Jack’s phone rang. He stared at it a moment before answering.
“Jack,” he said in greeting.
I could hear the tone of the voice coming out of the speaker and into Jack’s ear. It sounded monotone and hushed a little.
“I see. What time?”
More hushed talking and I could hear him swallow and sniff.
“Thank you,” he replied and hung up the phone. “Excuse me, please.”
We all sat quiet as he headed for the restrooms. My heart sat high in my throat and my stomach turned. I wondered if it was the moment I had been dreading all this time.
Jack’s son excused himself and went to find his dad. I thought that both kids probably already understood.
When they returned to the table some time later, I could tell they had both shed tears. Their eyes were glossy and puffy with red rings defining their sorrow.
“She’s gone,” he said low. “She slipped away peacefully about an hour ago.”
I sat there numb. We had been seated about an hour before. Had she felt his happiness and let go when she knew he would be okay?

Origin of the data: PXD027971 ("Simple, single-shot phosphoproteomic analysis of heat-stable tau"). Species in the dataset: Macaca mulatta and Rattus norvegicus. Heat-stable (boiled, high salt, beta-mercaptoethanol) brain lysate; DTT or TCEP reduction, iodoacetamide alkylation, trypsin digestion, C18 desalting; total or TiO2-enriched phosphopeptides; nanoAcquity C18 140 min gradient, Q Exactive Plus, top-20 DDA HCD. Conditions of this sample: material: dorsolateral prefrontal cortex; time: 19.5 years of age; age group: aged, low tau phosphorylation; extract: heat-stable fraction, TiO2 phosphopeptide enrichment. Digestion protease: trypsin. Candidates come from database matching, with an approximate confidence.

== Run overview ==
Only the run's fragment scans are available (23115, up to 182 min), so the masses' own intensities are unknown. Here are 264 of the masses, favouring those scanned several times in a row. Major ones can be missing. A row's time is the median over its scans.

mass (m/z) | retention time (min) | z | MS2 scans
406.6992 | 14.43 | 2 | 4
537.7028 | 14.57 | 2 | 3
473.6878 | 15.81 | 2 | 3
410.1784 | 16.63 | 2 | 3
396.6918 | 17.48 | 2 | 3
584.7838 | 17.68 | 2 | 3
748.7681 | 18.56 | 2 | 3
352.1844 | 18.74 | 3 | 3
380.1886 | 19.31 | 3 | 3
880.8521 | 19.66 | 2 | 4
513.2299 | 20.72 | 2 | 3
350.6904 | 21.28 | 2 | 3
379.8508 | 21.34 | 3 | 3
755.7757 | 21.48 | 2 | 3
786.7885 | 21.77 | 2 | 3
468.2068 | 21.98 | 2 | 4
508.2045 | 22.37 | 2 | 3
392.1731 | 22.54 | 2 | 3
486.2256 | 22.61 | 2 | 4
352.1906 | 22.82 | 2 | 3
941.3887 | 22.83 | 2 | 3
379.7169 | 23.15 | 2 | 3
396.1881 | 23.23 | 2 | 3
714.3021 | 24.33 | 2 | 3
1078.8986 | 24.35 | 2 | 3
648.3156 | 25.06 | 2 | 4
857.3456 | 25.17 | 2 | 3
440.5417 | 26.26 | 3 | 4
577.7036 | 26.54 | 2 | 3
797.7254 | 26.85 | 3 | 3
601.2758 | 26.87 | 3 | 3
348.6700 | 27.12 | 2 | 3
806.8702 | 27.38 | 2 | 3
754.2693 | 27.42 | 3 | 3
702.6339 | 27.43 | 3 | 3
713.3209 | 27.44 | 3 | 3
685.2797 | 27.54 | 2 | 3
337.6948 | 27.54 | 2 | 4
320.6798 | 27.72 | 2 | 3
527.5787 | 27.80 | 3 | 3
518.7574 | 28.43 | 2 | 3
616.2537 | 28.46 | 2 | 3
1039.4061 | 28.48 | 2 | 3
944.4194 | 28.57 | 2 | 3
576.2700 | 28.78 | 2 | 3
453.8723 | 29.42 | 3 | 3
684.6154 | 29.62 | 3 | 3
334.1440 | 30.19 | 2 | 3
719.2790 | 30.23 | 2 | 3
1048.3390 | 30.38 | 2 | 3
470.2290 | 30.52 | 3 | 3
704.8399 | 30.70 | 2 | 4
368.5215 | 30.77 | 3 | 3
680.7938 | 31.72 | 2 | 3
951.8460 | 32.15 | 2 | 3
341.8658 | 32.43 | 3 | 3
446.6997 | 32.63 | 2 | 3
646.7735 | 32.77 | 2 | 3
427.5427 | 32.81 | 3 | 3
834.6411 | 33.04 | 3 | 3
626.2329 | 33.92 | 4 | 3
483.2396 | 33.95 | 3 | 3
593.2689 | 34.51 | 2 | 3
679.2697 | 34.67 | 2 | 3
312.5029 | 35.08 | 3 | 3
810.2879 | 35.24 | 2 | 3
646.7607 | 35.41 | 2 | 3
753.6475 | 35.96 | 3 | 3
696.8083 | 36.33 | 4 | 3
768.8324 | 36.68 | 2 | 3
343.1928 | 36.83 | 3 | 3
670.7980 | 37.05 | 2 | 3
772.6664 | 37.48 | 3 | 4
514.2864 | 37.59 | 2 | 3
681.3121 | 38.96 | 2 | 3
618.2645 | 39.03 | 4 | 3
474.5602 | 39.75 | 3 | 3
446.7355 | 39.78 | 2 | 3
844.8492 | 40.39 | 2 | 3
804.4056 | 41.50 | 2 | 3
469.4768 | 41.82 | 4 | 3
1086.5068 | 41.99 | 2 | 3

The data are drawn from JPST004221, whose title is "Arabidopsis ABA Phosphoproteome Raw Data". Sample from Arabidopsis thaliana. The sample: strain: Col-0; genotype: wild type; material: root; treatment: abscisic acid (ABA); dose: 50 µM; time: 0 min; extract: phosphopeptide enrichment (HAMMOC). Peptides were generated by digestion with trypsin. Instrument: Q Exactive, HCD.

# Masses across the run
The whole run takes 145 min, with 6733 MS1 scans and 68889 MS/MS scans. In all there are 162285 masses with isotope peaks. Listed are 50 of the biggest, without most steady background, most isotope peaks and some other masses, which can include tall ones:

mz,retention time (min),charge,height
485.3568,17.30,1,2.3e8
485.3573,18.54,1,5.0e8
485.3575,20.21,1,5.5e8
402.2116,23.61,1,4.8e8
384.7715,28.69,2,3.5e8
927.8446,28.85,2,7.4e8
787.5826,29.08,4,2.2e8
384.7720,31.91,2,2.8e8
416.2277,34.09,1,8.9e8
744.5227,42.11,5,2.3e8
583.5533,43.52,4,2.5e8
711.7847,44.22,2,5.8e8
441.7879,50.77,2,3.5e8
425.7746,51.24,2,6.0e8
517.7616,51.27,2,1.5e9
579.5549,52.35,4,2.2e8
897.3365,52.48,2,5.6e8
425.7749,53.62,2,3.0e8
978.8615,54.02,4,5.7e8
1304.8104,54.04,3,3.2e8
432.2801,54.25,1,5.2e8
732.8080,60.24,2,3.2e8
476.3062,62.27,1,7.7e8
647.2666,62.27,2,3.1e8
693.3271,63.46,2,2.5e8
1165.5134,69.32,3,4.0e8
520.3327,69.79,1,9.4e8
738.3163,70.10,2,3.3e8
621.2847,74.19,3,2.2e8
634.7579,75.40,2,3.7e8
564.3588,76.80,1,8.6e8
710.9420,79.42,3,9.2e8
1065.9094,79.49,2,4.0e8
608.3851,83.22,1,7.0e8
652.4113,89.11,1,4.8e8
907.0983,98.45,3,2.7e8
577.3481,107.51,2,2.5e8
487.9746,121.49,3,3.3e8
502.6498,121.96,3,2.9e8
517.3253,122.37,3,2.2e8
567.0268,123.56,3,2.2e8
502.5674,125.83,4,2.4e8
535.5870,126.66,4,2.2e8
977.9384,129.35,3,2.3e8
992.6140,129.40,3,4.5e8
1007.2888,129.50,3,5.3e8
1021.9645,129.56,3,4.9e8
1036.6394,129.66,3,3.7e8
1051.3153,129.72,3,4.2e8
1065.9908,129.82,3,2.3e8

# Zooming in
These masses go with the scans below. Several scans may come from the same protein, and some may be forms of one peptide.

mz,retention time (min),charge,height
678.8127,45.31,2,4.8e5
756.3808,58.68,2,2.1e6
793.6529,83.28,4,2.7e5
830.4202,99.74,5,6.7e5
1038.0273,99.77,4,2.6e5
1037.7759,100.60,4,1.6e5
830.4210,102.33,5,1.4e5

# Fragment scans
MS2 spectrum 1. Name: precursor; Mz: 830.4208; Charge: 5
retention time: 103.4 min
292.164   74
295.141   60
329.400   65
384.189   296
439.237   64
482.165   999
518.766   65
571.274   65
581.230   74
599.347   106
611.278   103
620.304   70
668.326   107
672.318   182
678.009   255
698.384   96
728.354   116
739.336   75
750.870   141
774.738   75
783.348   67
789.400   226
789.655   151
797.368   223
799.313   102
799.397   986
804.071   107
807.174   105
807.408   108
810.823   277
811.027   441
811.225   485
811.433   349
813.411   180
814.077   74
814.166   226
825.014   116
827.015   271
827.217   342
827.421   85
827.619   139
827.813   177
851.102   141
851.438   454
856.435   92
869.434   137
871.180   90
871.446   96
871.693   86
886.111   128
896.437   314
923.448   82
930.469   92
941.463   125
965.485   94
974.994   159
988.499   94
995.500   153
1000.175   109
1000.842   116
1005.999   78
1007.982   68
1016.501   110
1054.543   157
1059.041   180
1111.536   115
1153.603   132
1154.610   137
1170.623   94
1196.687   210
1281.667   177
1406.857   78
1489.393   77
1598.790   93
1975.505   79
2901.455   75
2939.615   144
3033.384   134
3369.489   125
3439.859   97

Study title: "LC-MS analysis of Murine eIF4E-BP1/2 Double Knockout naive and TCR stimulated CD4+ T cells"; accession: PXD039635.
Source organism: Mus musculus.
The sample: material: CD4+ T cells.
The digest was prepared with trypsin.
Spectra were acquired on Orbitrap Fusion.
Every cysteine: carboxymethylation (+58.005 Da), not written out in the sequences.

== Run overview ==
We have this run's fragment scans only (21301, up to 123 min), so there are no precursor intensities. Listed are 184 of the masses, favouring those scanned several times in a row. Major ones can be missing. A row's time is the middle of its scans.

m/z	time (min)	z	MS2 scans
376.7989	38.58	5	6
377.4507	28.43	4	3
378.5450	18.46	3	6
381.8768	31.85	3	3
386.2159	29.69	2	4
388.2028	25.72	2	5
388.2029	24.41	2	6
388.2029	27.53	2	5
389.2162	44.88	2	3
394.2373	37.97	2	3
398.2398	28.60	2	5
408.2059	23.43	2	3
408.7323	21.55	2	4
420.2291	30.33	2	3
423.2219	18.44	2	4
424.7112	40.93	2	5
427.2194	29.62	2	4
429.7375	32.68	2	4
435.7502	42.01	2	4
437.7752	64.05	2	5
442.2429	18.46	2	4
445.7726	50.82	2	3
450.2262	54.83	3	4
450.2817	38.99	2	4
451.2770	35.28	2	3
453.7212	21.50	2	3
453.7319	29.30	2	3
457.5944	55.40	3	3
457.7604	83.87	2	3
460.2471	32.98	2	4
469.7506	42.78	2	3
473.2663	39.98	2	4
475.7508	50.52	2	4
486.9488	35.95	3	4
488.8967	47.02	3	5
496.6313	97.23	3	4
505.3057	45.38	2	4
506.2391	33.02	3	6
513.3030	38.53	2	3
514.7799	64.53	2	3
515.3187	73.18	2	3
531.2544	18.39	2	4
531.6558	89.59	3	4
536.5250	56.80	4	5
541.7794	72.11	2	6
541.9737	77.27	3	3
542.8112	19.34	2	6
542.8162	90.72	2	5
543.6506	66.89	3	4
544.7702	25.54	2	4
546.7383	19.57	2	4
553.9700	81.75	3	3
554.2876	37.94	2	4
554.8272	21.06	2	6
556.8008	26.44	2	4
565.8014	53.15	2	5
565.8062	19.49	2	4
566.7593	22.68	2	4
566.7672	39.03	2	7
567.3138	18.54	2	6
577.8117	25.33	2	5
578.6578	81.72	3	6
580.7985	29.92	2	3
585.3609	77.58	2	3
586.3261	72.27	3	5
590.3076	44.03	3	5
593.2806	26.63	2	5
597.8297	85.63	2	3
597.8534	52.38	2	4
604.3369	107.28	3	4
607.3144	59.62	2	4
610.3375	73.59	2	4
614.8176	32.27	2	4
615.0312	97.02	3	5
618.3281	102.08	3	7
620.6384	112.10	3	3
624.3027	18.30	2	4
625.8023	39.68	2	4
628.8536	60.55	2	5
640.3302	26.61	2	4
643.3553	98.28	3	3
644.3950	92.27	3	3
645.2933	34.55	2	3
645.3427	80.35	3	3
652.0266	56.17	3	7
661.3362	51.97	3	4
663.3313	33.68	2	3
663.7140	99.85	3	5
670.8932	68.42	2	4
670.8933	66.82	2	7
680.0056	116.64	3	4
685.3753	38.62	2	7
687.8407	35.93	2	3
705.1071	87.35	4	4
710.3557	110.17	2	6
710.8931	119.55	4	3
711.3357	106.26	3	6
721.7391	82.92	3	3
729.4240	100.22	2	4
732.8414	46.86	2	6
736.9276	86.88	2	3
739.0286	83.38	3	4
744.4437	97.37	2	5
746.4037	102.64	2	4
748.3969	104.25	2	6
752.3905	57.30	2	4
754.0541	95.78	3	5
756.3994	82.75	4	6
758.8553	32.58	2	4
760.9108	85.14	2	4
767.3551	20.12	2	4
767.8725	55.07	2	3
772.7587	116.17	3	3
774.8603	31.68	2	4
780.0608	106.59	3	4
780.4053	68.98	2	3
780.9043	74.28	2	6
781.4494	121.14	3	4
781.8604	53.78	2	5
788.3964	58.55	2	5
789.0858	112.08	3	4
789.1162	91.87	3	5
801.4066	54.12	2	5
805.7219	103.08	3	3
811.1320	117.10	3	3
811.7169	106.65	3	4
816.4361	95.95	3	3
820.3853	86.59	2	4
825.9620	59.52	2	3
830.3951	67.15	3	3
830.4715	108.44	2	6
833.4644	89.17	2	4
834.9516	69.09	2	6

“I’m so sorry,” I said and patted his hand, fighting the tears of my own.
He sniffed again and ran his hand beneath his nose. “We all knew it was coming. We all said our goodbyes and we all knew she would be gone when we got back. That was the deal,” he rationalized.
The daughter folded her arms on the table and her head sunk down onto them where her shoulders shook with the force of her sorrow.
“We will be fine, guys. This was how she wanted it to go, remember?” Jack said with emotion thick in his voice.
Silent tears weaved their way down the boy’s face and I had to wipe a few of my own away. The wound from burying my own spouse was reopened and I knew the turmoil they were all feeling.
“Consequently, we will head back home tomorrow for the funeral,” he announced and then he looked to me. “I will drive you back home so I know you aren’t driving on the roads in your condition. Davis will follow and we will catch our plane out of Boise.”